Dirk Oehlerking on his first test ride after completing the Good Ghost, a commission by Bobby Haas. [Ben Ott/Kingston Custom]
Dirk was born in Hanover, Germany in 1963 and grew up in the countryside, about 30 kilometres north of the city. After building his chopper bicycle, two years later Dirk’s father taught him to drive not only a car, but heavy equipment including a wheel loader, excavator and truck. “This was most wonderful to experience this with my father,” he says. At 10 years old, Dirk was given a 1963 NSU Quickly moped, which he rode everywhere. Where he really wanted to be riding, though, was on a motocross track. “My thoughts became more and more intense about becoming a motorcycle racer,” Dirk explains. “I dreamed every night of being on the podium as the winner and enjoying the applause and celebration from the others. I started saving up for a used motocross motorcycle. I worked in agriculture during the holidays and took any job where I could top up my pocket money and bought a Honda SS50 four-stroke motocross bike for $250. I was able to drive from my parents’ house straight across the fields and forests to a sand pit where up to 60 motocross riders and buggies were riding on the weekends.”

Kingston Custom’s Good Ghost after painting: the details are top rate, and reward scrutiny. [Ben Ott/Kingston Custom]
But the Honda was unreliable and “always broken,” Dirk says. Taking pity on the young enthusiast, a successful motocross racer who trained at the sand pit took Dirk under his wing. “He had seen how bad the motorcycle was and offered to help. I rode on my bicycle 18 kilometres to him with the removed engine and we repaired it, without him taking a cent.” After that, Dirk visited the workshop daily, immersing himself in the theory of motorcycle repair – eventually getting a job there to save for a new motocross machine, one he could race competitively. Dirk’s aggressive spirit took a great leap forward when he was offered a unique opportunity to race. He tells the story, “On a Sunday everyone goes to a motocross race, I just rode along without a motorcycle — just as a spectator – and my parents didn’t know about it.

The Good Ghost’s tail section is worthy of an Art Deco luxury automobile, with all the lines blending seamlessly. [Ben Ott/Kingston Custom]
At the races, someone from Clice quit during the race and the motorcycle was standing there on the trailer. Someone asked me if I wanted to ride it. Of course, I just didn’t have any motocross clothing! Very quickly I had a helmet, gloves and a kidney belt. I needed boots in my size but there weren’t any, so I drove my first motorcross race with my rubber boots, that proved how good I was; I raced for my life and won this race when I was 12 years old, on a borrowed machine in rubber boots. When I came home in the evening my parents asked me where I had been all day. I told them that I went to a motocross race and won. They were very proud of me, but wanted to know who I went there with, which is also a legitimate question. So, my motocross friend had to introduce himself to my parents.”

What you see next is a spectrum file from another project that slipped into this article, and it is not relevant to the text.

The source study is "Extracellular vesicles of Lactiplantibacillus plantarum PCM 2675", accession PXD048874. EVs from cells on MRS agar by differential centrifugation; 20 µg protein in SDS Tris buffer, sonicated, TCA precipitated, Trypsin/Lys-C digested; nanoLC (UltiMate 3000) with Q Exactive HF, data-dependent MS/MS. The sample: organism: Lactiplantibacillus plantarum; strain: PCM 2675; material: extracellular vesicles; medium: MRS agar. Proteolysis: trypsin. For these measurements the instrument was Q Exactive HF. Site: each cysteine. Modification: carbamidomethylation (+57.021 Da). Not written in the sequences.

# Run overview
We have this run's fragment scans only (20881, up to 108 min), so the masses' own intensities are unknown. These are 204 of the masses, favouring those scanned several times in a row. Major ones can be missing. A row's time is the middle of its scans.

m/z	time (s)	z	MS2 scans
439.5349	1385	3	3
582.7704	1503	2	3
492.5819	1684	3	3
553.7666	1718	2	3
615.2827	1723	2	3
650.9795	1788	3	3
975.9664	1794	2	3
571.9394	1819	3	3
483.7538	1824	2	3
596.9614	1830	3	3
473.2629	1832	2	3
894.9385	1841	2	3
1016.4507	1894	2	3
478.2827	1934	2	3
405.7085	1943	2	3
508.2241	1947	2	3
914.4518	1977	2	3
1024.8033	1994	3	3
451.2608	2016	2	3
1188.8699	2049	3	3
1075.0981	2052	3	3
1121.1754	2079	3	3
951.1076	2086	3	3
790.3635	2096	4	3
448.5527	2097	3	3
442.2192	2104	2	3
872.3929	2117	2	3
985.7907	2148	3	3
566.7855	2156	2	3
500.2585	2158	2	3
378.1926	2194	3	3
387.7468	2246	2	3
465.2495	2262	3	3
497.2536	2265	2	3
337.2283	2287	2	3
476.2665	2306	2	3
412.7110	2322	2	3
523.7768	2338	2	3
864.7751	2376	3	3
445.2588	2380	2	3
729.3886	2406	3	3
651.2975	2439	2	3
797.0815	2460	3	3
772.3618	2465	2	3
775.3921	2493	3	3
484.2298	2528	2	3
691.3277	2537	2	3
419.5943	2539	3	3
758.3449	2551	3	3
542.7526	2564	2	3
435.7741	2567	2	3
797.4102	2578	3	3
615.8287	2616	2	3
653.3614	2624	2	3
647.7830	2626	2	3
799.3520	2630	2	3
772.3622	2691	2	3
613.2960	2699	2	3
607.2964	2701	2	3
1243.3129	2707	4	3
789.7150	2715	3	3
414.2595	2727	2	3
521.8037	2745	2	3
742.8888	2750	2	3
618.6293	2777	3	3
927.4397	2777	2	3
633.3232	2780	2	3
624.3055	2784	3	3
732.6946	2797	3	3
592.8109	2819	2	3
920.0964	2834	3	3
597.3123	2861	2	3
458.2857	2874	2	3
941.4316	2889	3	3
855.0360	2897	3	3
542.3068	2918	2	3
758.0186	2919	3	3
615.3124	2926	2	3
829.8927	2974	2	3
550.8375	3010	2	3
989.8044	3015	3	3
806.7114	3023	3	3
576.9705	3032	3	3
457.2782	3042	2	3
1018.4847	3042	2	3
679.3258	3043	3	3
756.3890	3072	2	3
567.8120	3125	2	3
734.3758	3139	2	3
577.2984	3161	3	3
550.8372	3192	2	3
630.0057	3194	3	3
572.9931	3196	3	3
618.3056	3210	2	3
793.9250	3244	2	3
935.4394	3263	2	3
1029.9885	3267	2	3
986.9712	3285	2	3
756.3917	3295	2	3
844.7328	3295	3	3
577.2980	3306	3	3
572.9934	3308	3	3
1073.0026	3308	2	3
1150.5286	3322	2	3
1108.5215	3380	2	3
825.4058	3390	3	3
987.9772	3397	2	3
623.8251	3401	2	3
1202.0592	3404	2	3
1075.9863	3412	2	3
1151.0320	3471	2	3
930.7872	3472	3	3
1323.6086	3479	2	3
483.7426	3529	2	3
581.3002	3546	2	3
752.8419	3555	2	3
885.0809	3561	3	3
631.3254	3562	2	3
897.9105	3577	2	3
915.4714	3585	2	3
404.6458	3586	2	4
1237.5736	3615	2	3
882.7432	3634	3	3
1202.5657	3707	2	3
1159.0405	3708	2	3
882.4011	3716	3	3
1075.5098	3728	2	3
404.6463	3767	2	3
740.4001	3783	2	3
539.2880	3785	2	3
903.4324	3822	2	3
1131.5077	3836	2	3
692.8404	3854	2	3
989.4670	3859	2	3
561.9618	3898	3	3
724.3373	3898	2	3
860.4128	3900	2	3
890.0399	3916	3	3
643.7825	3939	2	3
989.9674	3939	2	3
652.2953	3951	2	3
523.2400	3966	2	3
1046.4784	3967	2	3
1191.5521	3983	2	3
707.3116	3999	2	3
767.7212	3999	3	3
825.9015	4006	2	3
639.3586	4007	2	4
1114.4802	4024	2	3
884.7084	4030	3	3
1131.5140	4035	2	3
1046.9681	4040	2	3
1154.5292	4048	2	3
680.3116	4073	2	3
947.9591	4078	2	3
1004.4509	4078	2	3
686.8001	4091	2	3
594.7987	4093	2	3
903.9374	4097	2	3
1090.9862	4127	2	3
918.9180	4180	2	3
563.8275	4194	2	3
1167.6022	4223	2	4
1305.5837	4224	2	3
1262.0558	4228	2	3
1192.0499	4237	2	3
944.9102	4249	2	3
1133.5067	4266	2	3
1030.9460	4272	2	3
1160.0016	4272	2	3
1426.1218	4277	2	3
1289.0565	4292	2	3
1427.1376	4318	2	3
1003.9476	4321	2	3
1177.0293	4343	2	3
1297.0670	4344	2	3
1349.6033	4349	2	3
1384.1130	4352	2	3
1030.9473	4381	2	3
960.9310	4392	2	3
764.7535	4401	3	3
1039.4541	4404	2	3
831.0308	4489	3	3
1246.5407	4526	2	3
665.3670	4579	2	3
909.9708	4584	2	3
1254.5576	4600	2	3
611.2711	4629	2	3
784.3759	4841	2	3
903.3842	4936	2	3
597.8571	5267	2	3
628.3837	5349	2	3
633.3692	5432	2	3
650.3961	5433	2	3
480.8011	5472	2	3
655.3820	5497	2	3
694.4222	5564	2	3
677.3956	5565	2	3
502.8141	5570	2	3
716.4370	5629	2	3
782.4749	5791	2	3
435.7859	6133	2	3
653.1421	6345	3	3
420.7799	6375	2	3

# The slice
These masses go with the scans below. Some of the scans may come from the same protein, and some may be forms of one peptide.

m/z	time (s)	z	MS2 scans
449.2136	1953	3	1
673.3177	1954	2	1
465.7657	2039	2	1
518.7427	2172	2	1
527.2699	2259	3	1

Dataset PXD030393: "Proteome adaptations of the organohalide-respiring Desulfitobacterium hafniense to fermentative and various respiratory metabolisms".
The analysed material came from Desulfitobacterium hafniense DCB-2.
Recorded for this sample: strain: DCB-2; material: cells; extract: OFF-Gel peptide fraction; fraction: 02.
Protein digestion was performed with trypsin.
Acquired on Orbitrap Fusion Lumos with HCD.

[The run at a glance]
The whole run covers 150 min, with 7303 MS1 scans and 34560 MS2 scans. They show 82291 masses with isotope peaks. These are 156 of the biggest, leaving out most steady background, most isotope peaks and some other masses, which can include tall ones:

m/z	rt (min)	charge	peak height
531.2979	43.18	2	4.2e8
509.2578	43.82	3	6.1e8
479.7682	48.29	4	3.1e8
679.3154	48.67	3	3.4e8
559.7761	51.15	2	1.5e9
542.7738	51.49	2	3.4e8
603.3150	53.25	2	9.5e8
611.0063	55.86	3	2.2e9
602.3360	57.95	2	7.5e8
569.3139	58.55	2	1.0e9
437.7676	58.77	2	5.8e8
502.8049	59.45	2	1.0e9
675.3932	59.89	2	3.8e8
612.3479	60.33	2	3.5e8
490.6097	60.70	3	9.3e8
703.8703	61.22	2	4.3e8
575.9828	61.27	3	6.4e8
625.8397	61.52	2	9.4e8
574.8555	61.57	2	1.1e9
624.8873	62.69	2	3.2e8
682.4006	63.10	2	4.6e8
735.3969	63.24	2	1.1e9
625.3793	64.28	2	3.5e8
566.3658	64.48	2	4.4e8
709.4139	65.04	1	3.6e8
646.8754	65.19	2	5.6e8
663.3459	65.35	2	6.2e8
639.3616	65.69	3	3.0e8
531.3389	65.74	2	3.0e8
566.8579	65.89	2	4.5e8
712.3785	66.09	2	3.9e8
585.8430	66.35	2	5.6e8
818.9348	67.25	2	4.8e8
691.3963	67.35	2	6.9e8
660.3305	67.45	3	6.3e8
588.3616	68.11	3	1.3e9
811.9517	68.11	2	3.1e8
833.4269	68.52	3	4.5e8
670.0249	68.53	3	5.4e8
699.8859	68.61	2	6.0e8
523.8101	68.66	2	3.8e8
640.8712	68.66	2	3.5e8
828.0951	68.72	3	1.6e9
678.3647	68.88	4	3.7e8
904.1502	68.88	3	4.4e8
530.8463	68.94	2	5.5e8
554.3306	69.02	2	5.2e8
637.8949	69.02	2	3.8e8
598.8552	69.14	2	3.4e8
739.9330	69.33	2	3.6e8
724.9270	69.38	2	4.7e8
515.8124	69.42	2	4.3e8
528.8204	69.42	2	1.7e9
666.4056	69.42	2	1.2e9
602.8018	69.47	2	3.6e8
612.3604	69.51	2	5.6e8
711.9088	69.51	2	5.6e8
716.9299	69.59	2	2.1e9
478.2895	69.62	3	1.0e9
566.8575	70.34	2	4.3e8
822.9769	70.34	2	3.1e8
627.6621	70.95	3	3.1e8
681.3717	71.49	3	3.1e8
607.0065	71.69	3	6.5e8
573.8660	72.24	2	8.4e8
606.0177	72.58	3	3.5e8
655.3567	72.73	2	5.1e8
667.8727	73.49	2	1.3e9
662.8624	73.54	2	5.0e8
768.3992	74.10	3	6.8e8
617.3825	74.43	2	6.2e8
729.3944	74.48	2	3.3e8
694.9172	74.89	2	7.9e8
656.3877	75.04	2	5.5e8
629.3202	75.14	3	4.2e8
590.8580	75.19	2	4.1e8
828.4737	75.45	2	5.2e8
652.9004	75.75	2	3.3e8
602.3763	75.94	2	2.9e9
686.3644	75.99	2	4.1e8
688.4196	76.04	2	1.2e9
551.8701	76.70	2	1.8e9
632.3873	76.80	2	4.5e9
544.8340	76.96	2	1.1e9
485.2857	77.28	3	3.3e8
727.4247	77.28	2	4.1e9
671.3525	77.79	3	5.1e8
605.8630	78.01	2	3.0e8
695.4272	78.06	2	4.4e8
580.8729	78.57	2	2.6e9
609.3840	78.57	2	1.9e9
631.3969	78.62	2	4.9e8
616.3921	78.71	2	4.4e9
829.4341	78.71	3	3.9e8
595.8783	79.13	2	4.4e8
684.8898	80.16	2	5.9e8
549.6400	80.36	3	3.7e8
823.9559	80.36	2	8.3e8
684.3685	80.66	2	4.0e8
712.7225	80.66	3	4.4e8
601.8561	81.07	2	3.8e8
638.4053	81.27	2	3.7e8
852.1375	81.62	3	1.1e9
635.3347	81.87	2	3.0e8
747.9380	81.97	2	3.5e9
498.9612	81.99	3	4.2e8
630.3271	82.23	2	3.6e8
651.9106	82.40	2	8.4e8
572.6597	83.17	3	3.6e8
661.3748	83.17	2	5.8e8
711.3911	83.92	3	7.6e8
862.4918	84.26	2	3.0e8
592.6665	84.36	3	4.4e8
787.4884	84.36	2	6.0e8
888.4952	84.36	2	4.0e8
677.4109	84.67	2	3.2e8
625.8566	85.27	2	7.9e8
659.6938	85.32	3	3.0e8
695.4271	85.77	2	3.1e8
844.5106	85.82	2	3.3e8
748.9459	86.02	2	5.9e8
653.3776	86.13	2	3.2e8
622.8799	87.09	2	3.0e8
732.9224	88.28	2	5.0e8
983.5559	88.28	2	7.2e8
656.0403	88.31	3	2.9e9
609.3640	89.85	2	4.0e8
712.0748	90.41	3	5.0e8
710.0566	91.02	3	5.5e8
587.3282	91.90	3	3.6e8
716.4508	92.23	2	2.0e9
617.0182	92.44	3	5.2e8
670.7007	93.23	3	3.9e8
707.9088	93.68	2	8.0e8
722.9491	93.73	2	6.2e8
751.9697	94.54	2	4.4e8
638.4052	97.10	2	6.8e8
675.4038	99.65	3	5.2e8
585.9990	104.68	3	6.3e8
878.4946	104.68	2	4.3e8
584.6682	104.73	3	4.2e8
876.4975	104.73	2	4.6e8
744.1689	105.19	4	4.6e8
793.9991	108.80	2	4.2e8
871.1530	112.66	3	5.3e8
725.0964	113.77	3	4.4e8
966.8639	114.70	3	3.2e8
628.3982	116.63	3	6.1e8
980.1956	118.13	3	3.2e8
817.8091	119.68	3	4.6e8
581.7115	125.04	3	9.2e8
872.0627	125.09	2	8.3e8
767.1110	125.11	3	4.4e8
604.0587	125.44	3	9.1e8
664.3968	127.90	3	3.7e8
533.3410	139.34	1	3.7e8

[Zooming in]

Details from the Black Phantom; a tool panel cleverly hidden behind the number plate. [Ben Ott/Kingston Custom]
From that point on, Dirk was a motocross fiend and by the time he was 15, had saved enough money to buy a new Suzuki RM125 for $2,200. “At the time, all of my childhood friends had a girl and a moped, I just had the Suzuki,” he says. And for Dirk, there was no time for a girlfriend. He was busy, eventually winning over 230 trophies and in 1985 he took part in the Enduro World Championship in Spain. “I was two times national motocross and enduro champion,” he states. While racing motocross, he prepared his own machine, and says everything about the bike had to be perfect. With that attention to detail, he learned how to shape sheet metal and took a job in the mid-1980s building custom Mercedes Benzes at the Styling Garage (SGS) in Hamburg. SGS was noted for its gullwing door conversions of M-B 500SECs. Dirk went on to own and operate his Yamaha dealership in Bochum for 12 years. While running that business, he managed his own motocross team and enjoyed helping aspiring racers to take the podium, as had been done for him. By 2010, he’d attended the Custombike Show and, “It was clear to me that this was my new motorcycle world, and it was then that I founded the brand Kingston Custom, which is derived from my name Oehlerking.”